No, there are several ways to get better at recognizing mistakes and learn how to avoid them.

Apply scientific reasoning

Richard Feynman describes it with the fewest words possible:

If it disagrees with experiment, it’s wrong

We should always reason like scientist. In other words, we should not try to find evidence of our correctness. We should challenge our ideas, look for the ways we could be wrong.

We need to run experiments that confirm our theories. If they disagree, we have to change some variable and repeat the experiment.

In the example above, no growth on Twitter after a sustained and systematic effort, means either that your strategy on Twitter is wrong, or that you should change the platform overall.

Admit your mistakes

This is silly, right? Just do it.

It’s not as stupid as it seems. Usually we are able to see our mistakes, we are just sweeping them under the rug.

We are trying to save face. In front ot others and ourselves.

But vulnerability is not weakness. Instead, it’s a superpower (as Carol Dweck teaches).

It’s been repeatedly demonstrated by doctors, for example. Doctors that take responsibility for medical errors are more frequently forgiven by patients and their relatives. They become more relatable.

As creators, we should share our shortcomings with our audience. Even with our clients:

  • we show honesty, transparency, authenticity,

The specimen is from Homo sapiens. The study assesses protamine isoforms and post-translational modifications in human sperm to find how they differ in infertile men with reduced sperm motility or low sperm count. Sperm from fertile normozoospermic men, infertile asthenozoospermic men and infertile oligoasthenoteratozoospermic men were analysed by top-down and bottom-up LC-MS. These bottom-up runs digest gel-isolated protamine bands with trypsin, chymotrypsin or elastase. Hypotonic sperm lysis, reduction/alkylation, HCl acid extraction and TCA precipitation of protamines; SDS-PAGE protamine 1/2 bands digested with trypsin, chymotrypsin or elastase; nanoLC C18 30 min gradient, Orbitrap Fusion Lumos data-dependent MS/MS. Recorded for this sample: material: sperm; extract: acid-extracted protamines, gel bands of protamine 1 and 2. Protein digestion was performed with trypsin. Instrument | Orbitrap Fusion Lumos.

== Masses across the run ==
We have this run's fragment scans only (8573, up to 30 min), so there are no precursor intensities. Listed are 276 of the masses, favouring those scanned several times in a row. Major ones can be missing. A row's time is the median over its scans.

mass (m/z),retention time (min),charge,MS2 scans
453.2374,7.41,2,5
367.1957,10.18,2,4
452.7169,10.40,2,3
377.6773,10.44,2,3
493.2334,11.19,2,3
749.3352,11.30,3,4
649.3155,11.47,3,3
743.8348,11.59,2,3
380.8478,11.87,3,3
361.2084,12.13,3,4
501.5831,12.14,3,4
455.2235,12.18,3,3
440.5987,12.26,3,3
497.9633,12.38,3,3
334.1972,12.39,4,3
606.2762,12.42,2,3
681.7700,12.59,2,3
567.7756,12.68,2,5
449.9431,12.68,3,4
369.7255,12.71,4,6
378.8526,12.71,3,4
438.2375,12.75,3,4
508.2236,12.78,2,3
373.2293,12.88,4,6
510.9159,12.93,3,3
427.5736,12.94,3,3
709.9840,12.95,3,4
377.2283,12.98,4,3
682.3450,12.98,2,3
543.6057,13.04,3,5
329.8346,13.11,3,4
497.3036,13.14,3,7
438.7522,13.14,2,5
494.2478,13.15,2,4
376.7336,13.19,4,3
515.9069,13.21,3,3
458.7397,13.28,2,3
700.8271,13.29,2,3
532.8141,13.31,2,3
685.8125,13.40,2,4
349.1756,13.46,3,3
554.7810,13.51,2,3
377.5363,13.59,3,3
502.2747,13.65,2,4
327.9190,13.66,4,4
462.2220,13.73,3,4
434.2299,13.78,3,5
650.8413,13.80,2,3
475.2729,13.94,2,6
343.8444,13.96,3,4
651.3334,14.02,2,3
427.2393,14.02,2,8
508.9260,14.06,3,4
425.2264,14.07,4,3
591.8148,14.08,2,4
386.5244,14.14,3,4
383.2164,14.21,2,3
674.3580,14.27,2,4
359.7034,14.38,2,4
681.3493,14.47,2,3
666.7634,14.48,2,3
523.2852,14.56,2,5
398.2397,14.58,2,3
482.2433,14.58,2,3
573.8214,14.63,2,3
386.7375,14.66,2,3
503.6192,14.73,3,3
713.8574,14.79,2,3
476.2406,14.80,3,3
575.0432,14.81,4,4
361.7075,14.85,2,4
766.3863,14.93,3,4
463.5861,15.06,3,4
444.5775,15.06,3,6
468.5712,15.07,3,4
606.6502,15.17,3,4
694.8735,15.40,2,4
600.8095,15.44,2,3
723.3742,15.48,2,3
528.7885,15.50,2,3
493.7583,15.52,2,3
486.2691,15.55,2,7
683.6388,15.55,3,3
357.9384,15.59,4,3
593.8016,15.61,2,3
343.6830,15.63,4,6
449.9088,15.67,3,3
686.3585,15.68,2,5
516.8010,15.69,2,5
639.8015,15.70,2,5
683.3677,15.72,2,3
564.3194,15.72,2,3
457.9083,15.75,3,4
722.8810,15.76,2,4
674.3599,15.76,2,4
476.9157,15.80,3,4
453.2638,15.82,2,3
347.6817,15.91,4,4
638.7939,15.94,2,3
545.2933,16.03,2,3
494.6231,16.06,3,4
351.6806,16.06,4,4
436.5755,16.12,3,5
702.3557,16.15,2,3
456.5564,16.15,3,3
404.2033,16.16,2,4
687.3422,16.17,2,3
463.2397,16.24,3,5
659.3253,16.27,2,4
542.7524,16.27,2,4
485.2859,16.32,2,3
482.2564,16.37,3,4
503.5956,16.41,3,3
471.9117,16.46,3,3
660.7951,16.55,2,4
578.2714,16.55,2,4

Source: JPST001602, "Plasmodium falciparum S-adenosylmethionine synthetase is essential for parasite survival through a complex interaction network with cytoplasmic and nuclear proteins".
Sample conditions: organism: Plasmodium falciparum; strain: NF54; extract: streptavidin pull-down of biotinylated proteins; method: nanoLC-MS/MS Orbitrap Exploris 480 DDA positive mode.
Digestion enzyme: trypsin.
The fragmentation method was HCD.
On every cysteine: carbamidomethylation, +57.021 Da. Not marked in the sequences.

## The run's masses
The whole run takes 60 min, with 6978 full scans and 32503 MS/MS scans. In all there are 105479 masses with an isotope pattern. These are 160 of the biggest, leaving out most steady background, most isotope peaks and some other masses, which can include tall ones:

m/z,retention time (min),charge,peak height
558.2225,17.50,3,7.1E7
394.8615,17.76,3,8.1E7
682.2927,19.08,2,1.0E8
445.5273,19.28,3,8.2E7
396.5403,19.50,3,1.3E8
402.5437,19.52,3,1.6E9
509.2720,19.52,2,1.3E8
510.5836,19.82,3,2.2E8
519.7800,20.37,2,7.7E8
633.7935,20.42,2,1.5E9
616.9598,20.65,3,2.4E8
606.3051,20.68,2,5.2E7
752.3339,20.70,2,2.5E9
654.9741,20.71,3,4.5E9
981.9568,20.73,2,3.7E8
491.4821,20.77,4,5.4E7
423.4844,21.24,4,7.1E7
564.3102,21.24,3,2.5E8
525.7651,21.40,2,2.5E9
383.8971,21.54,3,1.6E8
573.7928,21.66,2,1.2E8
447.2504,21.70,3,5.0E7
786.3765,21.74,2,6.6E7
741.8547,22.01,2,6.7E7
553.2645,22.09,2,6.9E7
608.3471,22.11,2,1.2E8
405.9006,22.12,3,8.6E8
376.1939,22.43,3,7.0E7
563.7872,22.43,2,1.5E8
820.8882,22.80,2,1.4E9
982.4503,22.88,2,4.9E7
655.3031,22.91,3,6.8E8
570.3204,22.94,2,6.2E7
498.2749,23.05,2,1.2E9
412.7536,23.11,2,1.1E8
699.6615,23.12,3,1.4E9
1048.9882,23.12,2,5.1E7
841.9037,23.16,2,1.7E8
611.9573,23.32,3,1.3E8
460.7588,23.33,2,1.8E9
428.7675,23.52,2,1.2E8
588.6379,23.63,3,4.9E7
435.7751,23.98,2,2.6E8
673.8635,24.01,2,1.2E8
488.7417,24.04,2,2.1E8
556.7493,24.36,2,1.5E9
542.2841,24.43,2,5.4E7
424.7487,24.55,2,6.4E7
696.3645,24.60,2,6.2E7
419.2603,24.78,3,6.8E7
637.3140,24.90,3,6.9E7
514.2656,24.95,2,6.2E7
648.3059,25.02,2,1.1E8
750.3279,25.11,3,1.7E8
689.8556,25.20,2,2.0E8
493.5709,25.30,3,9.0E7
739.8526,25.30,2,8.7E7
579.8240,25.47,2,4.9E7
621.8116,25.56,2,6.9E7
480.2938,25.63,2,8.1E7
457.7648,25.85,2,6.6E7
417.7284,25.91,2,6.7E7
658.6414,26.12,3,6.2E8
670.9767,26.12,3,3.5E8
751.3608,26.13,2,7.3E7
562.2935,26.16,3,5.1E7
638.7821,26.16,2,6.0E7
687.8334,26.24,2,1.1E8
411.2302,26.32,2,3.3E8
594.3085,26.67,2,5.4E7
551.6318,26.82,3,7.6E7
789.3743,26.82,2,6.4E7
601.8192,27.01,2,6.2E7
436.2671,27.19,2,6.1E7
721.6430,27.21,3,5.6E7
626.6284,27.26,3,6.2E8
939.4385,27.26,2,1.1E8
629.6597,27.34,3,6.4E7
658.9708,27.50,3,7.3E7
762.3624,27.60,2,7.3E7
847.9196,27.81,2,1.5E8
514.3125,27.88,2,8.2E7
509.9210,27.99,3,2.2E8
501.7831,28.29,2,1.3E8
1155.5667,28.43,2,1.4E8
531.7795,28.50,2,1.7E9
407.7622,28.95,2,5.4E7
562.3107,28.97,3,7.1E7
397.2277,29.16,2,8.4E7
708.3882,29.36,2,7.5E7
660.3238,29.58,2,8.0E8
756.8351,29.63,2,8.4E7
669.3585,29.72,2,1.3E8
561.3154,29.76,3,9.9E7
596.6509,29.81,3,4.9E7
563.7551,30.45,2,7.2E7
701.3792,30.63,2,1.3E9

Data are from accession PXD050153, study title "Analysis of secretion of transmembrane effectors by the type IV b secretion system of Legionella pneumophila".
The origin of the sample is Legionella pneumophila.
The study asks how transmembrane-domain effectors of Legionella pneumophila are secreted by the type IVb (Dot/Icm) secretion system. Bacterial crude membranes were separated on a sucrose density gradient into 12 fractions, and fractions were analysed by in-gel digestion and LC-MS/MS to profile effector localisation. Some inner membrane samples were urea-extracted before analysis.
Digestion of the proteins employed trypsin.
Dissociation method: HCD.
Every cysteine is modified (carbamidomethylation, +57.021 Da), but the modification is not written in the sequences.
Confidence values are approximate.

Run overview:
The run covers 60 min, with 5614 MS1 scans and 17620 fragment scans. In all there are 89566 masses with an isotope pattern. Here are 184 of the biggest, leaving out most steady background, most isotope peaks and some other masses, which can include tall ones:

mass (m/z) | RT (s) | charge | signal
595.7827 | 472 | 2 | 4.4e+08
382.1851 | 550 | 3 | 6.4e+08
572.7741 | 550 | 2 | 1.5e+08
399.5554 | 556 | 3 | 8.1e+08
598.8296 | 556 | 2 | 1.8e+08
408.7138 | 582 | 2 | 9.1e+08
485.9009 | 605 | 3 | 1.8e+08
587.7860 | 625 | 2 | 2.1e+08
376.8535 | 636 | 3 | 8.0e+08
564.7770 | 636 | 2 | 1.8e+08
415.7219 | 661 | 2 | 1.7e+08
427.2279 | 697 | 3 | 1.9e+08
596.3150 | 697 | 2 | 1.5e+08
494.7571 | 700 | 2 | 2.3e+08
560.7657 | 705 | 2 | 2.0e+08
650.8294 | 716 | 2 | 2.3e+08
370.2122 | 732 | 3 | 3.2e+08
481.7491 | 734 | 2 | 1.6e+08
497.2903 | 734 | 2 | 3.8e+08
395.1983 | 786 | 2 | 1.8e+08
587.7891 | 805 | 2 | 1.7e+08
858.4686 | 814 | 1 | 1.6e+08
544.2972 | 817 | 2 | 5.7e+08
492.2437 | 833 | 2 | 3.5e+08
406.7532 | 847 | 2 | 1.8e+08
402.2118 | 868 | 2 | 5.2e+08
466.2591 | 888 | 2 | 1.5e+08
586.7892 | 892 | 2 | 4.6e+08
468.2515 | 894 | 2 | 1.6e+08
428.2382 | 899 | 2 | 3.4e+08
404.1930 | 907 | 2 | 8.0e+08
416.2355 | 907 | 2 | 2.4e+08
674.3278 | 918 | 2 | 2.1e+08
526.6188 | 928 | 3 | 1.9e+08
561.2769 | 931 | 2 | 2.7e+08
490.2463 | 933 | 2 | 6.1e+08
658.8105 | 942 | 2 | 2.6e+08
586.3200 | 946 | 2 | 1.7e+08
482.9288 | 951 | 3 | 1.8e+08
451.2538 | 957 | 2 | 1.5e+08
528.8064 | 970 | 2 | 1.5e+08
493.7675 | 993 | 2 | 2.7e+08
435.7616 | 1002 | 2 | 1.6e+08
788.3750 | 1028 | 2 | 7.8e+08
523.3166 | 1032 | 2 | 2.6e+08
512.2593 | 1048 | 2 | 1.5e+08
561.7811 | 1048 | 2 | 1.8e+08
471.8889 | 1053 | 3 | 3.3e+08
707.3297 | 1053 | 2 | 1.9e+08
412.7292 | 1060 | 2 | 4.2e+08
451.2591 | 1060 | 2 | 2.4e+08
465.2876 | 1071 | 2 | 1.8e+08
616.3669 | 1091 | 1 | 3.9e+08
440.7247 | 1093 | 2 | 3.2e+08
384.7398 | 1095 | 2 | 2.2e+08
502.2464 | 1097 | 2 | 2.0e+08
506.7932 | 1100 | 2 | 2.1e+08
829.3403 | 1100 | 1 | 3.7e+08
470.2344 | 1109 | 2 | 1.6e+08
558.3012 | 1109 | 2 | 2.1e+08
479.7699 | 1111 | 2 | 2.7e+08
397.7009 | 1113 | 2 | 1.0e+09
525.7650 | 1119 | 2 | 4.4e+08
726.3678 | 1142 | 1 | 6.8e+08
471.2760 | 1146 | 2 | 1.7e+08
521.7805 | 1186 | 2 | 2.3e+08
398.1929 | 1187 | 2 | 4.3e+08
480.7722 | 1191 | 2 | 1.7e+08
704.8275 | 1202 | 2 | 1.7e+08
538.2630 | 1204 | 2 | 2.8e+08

• we seem more human, more similar to the audience,
  • we show that we take responsibility and how we are able to recover.

Start from self-awareness

You are able to admit your mistakes only if you notice that you are hiding them. The signs of cognitive dissonance should be themselves the trigger.

You need self-awareness to notice them.

The tools to train it are simple. But they require a daily commitment, probably for life.

Mindfulness meditation and journaling were the most useful for me.

The easiest meditation is this:

  • focus on your breath,
  • notice what happens in your mind and body but don’t fixate on that,
  • let it go as a cloud crossing a blue sky,
  • repeat for at least 5 minutes every day.

The most powerful type of journaling for me has been the morning pages. It means writing 3 pages long hand, every day, with everything that comes to mind.

If you don’t have that much time, try the bullet journal.

Decouple errors and stupidity

When I make the most insignificant mistake I say to myself “Stupid!”.

I am not stupid. I just made something stupid. You can be good but still make bad mistakes.

This distinction is crucial. It’s the difference between a fixed mindset and a growth mindset.

In the former, you think your traits are fixed. No effort can improve them.

In the latter, you know that every experience is an attempt. You can improve through feedback and training.

With a fixed mindset, every wrong idea or action is an aggression to your identity. You must defend yourself.

Start by talking to yourself in another way and decouple errors from stupidity (I’ll do my best, too!)